5 Safe Havens in Case of a U.S. Credit Downgrade

Brittney Barrett  |

The likelihood that the U.S. will default on its debt on or following the August 2 deadline is climbing by the day. There are a number of credit analysts that would even argue that at this stage, insolvency as the most probable option. Should a default occur, credit raters like Moody’s and the S&P have warned they will slash the currently pristine U.S. credit rating from triple A. There is also a possibility they will take aim at the rating regardless of whether or not the U.S. defaults on its debt. If the gridlock is broken and a deal to raise the debt ceiling for just a short time is reached a downgrade may still occur as raters wonder when, if ever a long term solution to the debt will be made.

If there is in fact a downgrade, the added costs on borrowing could cripple financial institutions while areas like bonds would no tlonger be able to offer low interest rates and be seen as a safe haven.  Gold, another safe haven has already been run through the roof and is likely to crash should there be another outcome to the debt that a ratings cut. That said, there are some safe havens and they are are largely, strong international companies with healthy balance sheets.

General Electric (GE): With strong earnings and a diversified international business, including factories and services in China, GE could easily withstand the credit downgrade. Additionally the company pays a yield of 3.1 percent and with its long history of strength in myriad markets GE does not have a history that would indicate it could default on its debt.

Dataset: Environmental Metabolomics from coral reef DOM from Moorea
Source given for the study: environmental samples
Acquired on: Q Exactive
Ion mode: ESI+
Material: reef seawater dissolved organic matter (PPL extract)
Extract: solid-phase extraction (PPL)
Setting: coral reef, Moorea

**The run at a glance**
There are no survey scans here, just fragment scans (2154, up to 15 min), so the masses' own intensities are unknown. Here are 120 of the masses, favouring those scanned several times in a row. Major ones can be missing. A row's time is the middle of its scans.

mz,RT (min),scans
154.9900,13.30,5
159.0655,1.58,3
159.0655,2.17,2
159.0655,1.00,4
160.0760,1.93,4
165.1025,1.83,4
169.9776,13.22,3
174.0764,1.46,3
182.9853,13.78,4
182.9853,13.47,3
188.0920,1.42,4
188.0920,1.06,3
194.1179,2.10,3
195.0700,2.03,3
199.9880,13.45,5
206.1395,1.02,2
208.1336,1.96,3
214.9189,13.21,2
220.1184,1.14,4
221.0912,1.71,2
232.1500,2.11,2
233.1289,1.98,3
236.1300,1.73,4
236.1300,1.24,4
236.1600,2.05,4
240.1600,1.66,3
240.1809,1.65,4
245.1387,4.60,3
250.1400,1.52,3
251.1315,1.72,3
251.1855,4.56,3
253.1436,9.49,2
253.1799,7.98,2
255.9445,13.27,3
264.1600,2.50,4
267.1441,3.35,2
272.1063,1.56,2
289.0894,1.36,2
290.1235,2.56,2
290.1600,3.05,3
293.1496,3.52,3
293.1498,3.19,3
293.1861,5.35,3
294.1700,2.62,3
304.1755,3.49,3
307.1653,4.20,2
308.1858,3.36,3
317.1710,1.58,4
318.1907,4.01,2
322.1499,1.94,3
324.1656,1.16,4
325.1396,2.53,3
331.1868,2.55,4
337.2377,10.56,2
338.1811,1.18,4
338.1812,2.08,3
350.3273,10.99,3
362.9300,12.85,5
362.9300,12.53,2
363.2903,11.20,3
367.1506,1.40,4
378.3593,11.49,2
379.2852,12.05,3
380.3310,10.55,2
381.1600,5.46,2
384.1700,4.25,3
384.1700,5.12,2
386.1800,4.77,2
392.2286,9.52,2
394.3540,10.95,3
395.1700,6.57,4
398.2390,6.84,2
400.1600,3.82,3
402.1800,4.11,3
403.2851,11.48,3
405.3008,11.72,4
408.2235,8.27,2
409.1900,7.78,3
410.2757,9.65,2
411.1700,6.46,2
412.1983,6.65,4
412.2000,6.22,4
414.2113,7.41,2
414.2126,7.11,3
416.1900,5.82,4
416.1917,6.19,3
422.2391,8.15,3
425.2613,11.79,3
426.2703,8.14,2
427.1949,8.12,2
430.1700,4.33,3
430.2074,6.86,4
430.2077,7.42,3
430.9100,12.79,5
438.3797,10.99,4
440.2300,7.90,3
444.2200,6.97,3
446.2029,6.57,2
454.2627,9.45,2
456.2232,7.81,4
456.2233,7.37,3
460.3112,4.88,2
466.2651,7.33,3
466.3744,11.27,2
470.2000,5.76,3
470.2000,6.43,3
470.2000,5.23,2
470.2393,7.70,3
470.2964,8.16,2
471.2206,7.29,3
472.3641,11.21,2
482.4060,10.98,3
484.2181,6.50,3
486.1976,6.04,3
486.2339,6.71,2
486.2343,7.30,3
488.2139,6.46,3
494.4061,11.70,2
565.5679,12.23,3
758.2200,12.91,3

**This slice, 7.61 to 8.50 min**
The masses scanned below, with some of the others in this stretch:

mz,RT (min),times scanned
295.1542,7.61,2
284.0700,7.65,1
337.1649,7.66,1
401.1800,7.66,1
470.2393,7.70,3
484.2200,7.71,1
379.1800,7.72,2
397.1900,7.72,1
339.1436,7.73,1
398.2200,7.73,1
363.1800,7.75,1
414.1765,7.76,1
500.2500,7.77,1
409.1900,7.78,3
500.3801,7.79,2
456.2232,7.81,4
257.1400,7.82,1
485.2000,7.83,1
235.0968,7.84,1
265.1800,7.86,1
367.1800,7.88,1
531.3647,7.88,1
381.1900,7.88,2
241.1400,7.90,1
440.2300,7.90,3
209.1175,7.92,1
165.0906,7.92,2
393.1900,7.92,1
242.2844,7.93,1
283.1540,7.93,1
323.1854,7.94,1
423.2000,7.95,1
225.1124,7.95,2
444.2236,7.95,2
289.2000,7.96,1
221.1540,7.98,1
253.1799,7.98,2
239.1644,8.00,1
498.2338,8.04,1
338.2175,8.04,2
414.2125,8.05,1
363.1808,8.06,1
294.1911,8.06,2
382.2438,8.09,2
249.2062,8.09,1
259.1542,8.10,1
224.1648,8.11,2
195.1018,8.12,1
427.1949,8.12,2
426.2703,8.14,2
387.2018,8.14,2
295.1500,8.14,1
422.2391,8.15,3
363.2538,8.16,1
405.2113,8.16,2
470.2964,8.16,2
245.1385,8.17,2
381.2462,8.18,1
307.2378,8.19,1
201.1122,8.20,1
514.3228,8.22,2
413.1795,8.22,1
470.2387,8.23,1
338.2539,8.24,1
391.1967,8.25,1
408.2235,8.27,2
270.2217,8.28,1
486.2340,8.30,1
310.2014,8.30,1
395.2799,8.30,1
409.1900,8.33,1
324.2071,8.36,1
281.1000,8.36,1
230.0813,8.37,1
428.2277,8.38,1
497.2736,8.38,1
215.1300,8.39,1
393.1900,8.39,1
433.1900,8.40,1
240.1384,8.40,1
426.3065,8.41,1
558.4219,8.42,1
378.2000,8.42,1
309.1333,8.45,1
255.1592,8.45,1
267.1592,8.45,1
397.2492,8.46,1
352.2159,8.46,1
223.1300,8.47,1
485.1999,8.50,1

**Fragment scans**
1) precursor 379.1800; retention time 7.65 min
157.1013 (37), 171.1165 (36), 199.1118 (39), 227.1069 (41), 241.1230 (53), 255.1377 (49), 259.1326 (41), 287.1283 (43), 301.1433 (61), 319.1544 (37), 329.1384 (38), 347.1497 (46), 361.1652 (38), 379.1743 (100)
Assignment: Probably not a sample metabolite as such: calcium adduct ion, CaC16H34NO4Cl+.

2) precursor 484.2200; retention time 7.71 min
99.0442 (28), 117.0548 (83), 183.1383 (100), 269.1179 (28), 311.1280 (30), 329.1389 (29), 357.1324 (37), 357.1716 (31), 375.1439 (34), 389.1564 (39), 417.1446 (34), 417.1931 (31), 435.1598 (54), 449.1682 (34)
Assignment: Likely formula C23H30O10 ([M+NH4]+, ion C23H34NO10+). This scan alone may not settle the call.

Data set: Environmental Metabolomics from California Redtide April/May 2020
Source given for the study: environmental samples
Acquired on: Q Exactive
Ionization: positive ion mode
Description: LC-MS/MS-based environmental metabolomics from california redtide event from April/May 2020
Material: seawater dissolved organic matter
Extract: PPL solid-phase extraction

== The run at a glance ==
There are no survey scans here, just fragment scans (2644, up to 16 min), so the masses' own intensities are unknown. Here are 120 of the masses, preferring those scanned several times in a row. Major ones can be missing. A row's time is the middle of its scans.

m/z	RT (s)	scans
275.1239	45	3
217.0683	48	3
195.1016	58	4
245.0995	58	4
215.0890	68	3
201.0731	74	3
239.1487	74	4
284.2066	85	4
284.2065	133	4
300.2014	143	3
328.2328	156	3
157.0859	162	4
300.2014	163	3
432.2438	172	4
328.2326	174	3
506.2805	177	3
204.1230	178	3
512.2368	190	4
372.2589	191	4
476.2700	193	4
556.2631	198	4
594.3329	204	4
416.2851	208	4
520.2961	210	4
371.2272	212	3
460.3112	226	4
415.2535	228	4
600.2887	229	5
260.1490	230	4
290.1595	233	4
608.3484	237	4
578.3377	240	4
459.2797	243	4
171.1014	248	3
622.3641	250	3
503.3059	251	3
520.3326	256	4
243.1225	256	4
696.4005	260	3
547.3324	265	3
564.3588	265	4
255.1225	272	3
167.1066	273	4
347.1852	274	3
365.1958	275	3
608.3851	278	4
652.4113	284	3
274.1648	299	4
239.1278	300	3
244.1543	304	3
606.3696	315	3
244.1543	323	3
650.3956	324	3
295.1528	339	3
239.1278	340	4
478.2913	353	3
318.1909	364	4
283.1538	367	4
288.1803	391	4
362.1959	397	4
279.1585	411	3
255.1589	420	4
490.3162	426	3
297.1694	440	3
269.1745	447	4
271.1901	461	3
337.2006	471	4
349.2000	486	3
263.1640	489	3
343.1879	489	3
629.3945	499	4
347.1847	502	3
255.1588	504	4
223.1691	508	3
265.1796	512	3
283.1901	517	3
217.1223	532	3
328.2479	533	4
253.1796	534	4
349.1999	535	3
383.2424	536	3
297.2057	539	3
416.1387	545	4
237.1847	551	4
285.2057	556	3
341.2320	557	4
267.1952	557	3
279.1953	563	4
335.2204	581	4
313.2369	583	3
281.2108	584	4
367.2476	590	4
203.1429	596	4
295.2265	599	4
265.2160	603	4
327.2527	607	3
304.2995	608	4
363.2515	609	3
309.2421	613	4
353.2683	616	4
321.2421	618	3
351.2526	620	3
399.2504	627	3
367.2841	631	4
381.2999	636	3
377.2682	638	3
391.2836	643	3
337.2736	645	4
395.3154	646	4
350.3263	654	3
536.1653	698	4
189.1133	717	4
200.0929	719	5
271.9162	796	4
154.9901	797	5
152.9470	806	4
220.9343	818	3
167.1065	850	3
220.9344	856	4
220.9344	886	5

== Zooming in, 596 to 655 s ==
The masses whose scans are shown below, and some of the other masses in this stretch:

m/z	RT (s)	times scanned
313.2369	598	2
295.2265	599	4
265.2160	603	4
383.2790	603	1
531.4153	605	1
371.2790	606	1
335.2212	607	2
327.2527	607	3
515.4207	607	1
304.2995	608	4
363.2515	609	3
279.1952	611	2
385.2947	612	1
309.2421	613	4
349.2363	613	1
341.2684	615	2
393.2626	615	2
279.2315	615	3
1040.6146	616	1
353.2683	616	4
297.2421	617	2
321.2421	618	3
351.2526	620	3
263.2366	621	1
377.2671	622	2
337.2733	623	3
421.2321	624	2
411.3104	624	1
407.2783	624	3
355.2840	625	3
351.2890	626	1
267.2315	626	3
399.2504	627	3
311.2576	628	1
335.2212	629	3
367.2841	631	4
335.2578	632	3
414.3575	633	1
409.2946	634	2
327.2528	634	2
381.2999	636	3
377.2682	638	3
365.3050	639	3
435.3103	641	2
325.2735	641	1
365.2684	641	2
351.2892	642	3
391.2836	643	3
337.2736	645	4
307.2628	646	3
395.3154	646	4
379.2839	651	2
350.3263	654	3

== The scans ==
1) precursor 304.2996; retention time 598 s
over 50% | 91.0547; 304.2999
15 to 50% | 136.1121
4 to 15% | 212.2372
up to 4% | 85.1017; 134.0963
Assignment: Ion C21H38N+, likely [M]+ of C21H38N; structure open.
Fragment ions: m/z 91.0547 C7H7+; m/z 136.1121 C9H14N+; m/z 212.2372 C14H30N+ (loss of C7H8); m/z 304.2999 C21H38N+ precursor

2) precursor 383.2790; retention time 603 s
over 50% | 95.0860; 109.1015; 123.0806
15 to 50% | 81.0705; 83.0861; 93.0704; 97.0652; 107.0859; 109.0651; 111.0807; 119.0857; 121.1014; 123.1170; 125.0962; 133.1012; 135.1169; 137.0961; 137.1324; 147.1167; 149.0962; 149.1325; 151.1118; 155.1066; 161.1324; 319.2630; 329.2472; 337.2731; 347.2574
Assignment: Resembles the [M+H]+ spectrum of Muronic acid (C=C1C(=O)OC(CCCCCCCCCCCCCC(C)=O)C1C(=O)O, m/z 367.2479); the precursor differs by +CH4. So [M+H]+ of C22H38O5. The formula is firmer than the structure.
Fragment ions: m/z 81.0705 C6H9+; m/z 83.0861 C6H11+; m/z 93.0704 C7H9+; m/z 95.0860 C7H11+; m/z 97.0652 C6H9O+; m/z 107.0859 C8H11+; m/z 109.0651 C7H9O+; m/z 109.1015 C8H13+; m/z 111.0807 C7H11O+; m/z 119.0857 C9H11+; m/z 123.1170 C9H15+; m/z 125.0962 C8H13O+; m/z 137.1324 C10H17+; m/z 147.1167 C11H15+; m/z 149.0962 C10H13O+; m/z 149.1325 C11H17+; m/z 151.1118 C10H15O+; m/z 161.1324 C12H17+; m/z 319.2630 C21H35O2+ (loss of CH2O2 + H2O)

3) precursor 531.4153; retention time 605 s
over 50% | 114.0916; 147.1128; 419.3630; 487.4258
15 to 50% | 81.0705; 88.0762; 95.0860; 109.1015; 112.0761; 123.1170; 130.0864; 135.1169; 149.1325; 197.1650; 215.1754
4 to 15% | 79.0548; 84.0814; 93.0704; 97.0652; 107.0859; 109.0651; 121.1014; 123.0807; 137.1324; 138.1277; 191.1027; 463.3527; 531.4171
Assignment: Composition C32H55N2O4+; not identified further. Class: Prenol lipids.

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McDonald’s (MCD): With successful locations across the globe and a tendency to thrive in a weak market, McDonald's will no doubt be a strong investment in the instance of a default.  Its latest earnings report indicates continued growth bolstered by high margin beverages and strong sales in Europe. The fast food chain reported  $1.35 per share, or $1.41 billion, on revenue of $6.91 billion surpassing the $1.13 per share or $1.23 billion, on revenue of $5.95 billion this time last year. The company pointed to the weak dollar as a driver of the improvement, pushing earnings per share higher by 10 cents.  Beyond its recent performance, the company has repurchased billions of dollars in shares over the last five years and consistently issued strong yields.

Exxon Mobil (XOM): Investing in Exxon would likely be profitable on its own right but consider putting money in the companies corporate debt. Exxon's balance sheet is extremely strong and while the U.S. credit rating could get slashed from triple A, Exxon's is not under attack.

 Johnson & Johnson (JNJ): Like Exxon, medical device company Johnson & Johnson has a long history of perfect credit. Smart acquisitions and diversified products mean that Triple A rating is likely to stay in tact for the long run. Regardless of whether the U.S. will be able to repay its debts, Johnson &Johnson will.

iShares MSCI Singapore Index Fund (EWS): While the American markets are floundering, Singapore is doing anything but. Known for their commitment to order, the Singapore market is also a model of stability. With one of the strongest credit ratings in the world, American investors looking for exposure to international markets without U.S. debt entanglements need to look no further. While its advanced economy exposes Singapore to global struggles, it has a history of fast recovery and internal strength.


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